Birds of prey, or raptors, are a group of birds that includes owls, eagles, ospreys, hawks, harriers, kites, falcons and vultures. Most of these birds make their living by capturing, killing and eating other life forms, but not all of them.

Hunting and capturing live prey is difficult, even with the supreme weaponry possessed by birds of prey. However, some raptors do just fine by supplementing their diet with carrion. Vultures are considered to be the ultimate scavenging birds of prey, although not technically considered by some ornithologists as a raptor at all.

Even the bald eagle is a scavenger. This impressively large eagle, although capable of killing live prey, will often scavenge dead animals such as deer that die on roadways. In fact, just last week while driving on a rural highway near my home, I drove up on a bald eagle feeding on a deer carcass that was laying in the middle of the road. After pulling over, I got out and drug the carcass down the ditch and out of danger.

All raptors share similar physical features. Though owls and hawks are entirely different birds, a closer look reveals remarkable similarities. Most notably are the feet of raptors. Powerfully muscled legs and feet as well as toes and sharp talons to clutch struggling prey are the primary tools of most birds of prey.

Beaks, too, are important tools of raptors. While owls' beaks are comparatively small and weak, the beaks of hawks, eagles, ospreys, and vultures are strong and specially designed. Large and hooked, these beaks are used to tear flesh from their prey.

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While owls may lack in beak strength and size, they certainly compensate for this shortcoming in other ways. Owls have the unique ability to ambush their prey silently because of their feathers. Most birds have stiff wing feathers that produce sound as air passes through the feathers while the bird is flying. Owls, on the other hand, have soft feathers throughout their body, including the wings. These soft feathers are virtually silent in flight and thus enable owls to capture their prey swiftly and quietly.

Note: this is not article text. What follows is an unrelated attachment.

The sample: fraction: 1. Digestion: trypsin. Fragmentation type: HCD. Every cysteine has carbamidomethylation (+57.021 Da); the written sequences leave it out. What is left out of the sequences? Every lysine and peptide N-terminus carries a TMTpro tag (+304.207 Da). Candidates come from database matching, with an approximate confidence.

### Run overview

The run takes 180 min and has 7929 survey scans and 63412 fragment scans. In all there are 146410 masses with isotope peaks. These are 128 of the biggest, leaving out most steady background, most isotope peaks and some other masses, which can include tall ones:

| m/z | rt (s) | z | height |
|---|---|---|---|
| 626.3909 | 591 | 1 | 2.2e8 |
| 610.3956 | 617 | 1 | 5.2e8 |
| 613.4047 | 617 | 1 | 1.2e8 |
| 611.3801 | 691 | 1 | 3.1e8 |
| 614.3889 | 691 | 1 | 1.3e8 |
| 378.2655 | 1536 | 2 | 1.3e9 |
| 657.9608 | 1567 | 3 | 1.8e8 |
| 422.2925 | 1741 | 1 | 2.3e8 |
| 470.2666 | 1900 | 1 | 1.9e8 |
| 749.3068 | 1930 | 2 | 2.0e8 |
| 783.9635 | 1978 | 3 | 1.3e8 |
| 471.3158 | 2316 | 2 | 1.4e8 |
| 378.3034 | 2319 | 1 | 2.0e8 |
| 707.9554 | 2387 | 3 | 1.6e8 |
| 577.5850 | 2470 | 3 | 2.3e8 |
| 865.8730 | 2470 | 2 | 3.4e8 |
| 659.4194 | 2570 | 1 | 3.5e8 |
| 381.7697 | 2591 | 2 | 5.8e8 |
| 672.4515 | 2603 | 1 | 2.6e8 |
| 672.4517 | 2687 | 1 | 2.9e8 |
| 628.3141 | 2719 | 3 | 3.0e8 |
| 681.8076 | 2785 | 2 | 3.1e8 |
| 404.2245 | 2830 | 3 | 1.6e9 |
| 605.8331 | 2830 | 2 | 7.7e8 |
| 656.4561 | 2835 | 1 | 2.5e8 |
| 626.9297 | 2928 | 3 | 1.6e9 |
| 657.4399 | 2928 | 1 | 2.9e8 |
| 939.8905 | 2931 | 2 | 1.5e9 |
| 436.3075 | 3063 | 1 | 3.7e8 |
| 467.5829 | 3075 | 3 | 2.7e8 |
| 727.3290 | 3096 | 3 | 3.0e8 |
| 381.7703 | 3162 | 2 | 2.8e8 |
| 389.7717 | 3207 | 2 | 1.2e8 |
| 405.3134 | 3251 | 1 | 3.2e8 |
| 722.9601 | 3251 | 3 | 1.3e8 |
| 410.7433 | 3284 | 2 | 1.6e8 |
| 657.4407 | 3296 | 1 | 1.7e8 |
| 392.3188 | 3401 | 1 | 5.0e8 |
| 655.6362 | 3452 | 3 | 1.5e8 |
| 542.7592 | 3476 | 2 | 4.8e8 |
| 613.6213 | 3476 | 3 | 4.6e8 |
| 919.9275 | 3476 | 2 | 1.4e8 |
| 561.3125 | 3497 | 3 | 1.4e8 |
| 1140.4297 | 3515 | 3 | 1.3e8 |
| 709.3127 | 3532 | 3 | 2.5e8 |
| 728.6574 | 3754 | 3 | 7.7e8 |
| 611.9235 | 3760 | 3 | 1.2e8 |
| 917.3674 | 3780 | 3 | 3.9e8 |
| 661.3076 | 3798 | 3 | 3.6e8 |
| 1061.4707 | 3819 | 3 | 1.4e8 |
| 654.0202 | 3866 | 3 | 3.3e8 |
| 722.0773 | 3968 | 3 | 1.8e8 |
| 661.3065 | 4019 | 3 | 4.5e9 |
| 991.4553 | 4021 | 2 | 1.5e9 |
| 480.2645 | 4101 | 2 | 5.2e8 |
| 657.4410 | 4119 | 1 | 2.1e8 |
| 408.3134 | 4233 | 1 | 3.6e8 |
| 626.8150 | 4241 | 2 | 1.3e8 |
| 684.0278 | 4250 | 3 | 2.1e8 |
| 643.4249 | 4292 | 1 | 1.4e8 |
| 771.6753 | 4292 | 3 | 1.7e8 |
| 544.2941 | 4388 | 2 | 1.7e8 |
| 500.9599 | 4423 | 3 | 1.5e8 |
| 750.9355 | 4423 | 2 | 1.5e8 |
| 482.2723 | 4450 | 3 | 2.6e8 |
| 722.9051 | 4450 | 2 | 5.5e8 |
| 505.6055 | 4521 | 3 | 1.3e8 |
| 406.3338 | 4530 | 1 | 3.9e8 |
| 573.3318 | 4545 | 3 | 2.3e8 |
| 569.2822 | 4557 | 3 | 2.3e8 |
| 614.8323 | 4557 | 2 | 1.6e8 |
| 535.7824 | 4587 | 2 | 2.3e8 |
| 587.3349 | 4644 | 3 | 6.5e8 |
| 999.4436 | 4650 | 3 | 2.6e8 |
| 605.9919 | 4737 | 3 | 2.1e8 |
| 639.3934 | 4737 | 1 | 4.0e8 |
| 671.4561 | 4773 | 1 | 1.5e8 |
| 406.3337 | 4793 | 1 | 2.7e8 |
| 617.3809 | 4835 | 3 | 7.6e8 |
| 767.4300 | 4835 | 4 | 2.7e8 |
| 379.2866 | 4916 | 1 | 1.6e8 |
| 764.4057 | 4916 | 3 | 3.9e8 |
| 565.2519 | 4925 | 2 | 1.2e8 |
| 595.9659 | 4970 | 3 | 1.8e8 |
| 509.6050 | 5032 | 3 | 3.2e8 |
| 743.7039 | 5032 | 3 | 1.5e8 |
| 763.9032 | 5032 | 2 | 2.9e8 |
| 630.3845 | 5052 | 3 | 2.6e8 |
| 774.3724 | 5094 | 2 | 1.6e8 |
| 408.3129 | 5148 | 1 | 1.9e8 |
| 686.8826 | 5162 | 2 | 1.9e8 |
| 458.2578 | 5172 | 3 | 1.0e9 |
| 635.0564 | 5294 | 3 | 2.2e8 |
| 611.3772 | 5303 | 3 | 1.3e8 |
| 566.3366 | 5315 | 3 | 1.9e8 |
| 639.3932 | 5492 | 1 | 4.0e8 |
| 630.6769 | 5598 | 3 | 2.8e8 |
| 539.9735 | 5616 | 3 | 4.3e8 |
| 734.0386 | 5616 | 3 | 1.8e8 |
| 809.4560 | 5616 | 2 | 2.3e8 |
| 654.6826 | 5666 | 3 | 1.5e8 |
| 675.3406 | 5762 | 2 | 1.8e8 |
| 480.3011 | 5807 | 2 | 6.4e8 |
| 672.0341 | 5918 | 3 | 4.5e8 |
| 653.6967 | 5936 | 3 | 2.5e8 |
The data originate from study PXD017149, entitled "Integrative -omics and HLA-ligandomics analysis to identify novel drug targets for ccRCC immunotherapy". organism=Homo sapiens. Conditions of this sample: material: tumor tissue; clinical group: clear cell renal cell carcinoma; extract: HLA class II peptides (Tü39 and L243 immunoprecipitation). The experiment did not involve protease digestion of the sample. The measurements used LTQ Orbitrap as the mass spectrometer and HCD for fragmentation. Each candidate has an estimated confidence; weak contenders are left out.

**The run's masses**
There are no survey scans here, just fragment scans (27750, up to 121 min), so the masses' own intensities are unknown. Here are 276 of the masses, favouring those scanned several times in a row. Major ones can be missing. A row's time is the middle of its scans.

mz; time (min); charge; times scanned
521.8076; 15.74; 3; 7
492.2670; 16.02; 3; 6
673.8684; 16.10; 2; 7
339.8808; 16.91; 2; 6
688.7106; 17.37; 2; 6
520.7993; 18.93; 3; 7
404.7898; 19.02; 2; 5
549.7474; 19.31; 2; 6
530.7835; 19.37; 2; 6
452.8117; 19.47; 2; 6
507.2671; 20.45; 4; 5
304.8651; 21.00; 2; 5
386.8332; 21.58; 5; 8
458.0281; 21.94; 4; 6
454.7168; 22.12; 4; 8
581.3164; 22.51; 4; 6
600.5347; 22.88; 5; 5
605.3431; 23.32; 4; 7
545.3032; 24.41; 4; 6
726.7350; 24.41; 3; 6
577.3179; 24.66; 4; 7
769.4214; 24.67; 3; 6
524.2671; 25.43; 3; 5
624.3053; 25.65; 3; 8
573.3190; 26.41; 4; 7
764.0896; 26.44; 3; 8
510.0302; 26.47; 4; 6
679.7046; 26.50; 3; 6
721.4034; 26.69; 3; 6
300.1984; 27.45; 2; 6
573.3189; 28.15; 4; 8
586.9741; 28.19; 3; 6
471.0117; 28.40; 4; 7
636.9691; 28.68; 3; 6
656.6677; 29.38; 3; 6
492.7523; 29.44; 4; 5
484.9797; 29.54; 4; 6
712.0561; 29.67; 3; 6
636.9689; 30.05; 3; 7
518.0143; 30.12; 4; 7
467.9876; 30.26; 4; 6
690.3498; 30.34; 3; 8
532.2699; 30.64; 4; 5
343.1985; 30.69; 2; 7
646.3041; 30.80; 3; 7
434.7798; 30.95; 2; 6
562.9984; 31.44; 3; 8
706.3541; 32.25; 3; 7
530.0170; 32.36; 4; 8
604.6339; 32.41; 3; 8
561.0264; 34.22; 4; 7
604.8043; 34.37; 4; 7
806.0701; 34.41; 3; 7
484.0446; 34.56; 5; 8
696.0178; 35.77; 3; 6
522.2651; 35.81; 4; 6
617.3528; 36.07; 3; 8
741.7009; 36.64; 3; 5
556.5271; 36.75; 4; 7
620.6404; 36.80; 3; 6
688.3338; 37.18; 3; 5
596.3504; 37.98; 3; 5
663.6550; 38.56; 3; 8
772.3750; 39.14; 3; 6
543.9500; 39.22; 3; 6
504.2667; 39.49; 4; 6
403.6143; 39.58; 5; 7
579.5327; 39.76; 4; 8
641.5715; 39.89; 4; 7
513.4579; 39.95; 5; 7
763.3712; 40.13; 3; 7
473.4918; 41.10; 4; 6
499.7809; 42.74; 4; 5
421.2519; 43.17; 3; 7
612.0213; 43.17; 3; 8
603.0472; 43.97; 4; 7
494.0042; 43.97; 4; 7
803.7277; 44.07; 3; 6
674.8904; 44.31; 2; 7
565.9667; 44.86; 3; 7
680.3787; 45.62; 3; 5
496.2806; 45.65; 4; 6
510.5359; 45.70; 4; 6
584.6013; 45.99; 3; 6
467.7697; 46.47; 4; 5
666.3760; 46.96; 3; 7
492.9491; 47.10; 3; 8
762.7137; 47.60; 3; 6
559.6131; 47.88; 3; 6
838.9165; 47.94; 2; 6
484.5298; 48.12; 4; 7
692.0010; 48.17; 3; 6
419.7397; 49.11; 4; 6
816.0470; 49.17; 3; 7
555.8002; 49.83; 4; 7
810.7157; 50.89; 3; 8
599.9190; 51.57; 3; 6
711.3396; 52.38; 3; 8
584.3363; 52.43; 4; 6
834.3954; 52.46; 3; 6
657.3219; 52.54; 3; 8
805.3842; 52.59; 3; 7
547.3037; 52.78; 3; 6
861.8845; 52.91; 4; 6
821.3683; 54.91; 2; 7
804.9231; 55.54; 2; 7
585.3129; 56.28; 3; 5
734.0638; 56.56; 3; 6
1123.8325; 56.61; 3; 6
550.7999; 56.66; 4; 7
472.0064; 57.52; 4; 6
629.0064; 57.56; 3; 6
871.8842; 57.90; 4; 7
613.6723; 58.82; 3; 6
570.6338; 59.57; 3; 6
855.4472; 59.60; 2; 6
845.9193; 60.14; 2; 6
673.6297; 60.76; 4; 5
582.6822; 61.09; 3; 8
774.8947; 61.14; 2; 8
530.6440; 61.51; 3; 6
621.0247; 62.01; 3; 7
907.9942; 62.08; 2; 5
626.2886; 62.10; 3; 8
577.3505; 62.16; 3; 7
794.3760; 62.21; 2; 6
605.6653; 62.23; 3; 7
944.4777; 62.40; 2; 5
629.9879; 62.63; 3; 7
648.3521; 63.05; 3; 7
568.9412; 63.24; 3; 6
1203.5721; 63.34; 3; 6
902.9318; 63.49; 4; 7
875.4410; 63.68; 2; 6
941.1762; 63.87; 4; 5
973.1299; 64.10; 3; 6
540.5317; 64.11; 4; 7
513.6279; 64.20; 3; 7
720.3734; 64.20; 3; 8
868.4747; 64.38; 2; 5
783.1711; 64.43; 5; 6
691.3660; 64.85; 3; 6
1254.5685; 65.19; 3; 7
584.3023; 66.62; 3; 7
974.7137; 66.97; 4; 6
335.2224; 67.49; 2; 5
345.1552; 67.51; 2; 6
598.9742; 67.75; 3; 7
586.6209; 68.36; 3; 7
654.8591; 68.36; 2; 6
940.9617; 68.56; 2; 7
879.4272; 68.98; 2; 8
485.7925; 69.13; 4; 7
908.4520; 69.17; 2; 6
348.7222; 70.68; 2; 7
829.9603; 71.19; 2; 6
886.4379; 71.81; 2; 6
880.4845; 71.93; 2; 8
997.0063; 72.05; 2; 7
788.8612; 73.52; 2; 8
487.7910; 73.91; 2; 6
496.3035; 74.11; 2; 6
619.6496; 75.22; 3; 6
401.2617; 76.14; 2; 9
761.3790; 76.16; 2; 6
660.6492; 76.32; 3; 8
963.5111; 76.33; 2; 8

All raptors have exceptionally keen eyesight and hearing. Again, these are tools of the trade. And just because birds of prey are so equipped, doesn't necessarily mean that the critters they hunt are easy targets. Prey species are pretty good at detecting and escaping capture. Rodents, rabbits and hares, small birds, snakes and insects have all devised ways to avoid being eaten. These and other potential prey of raptors can move fast, hide well, and hear, see and smell those creatures that are hunting them.

For obvious reasons, eyesight is extremely important to birds of prey. It is believed that hawks can see a mouse or vole from a mile away. And the eyes of those species of owls that hunt under the cover of darkness are specifically outfitted for nocturnal vision.

There is, however, one sense that is undeveloped in all but one species of raptor: smell. In fact, birds in general have little or no olfactory ability. But vultures, including our resident turkey vulture, have highly developed senses of smell. For vultures, being able to smell well is imperative to their survival. Without it, they would have to rely exclusively on their vision to locate prey, which, especially in the forested regions of their range, would be almost impossible to do if not for their ability to smell animals that have died and to reach them before other scavengers do.

Raptors are fascinating and diverse birds. Some are only summertime residents, like American kestrels and northern harriers, while others remain here year-round, such as great horned owls and northern goshawks.

Indeed, birds of prey, interesting and highly specialized, are a group of birds to observe and appreciate as we get out and enjoy the great outdoors.

Blane Klemek is a Minnesota DNR wildlife manager. He can be reached at bklemek@yahoo.com.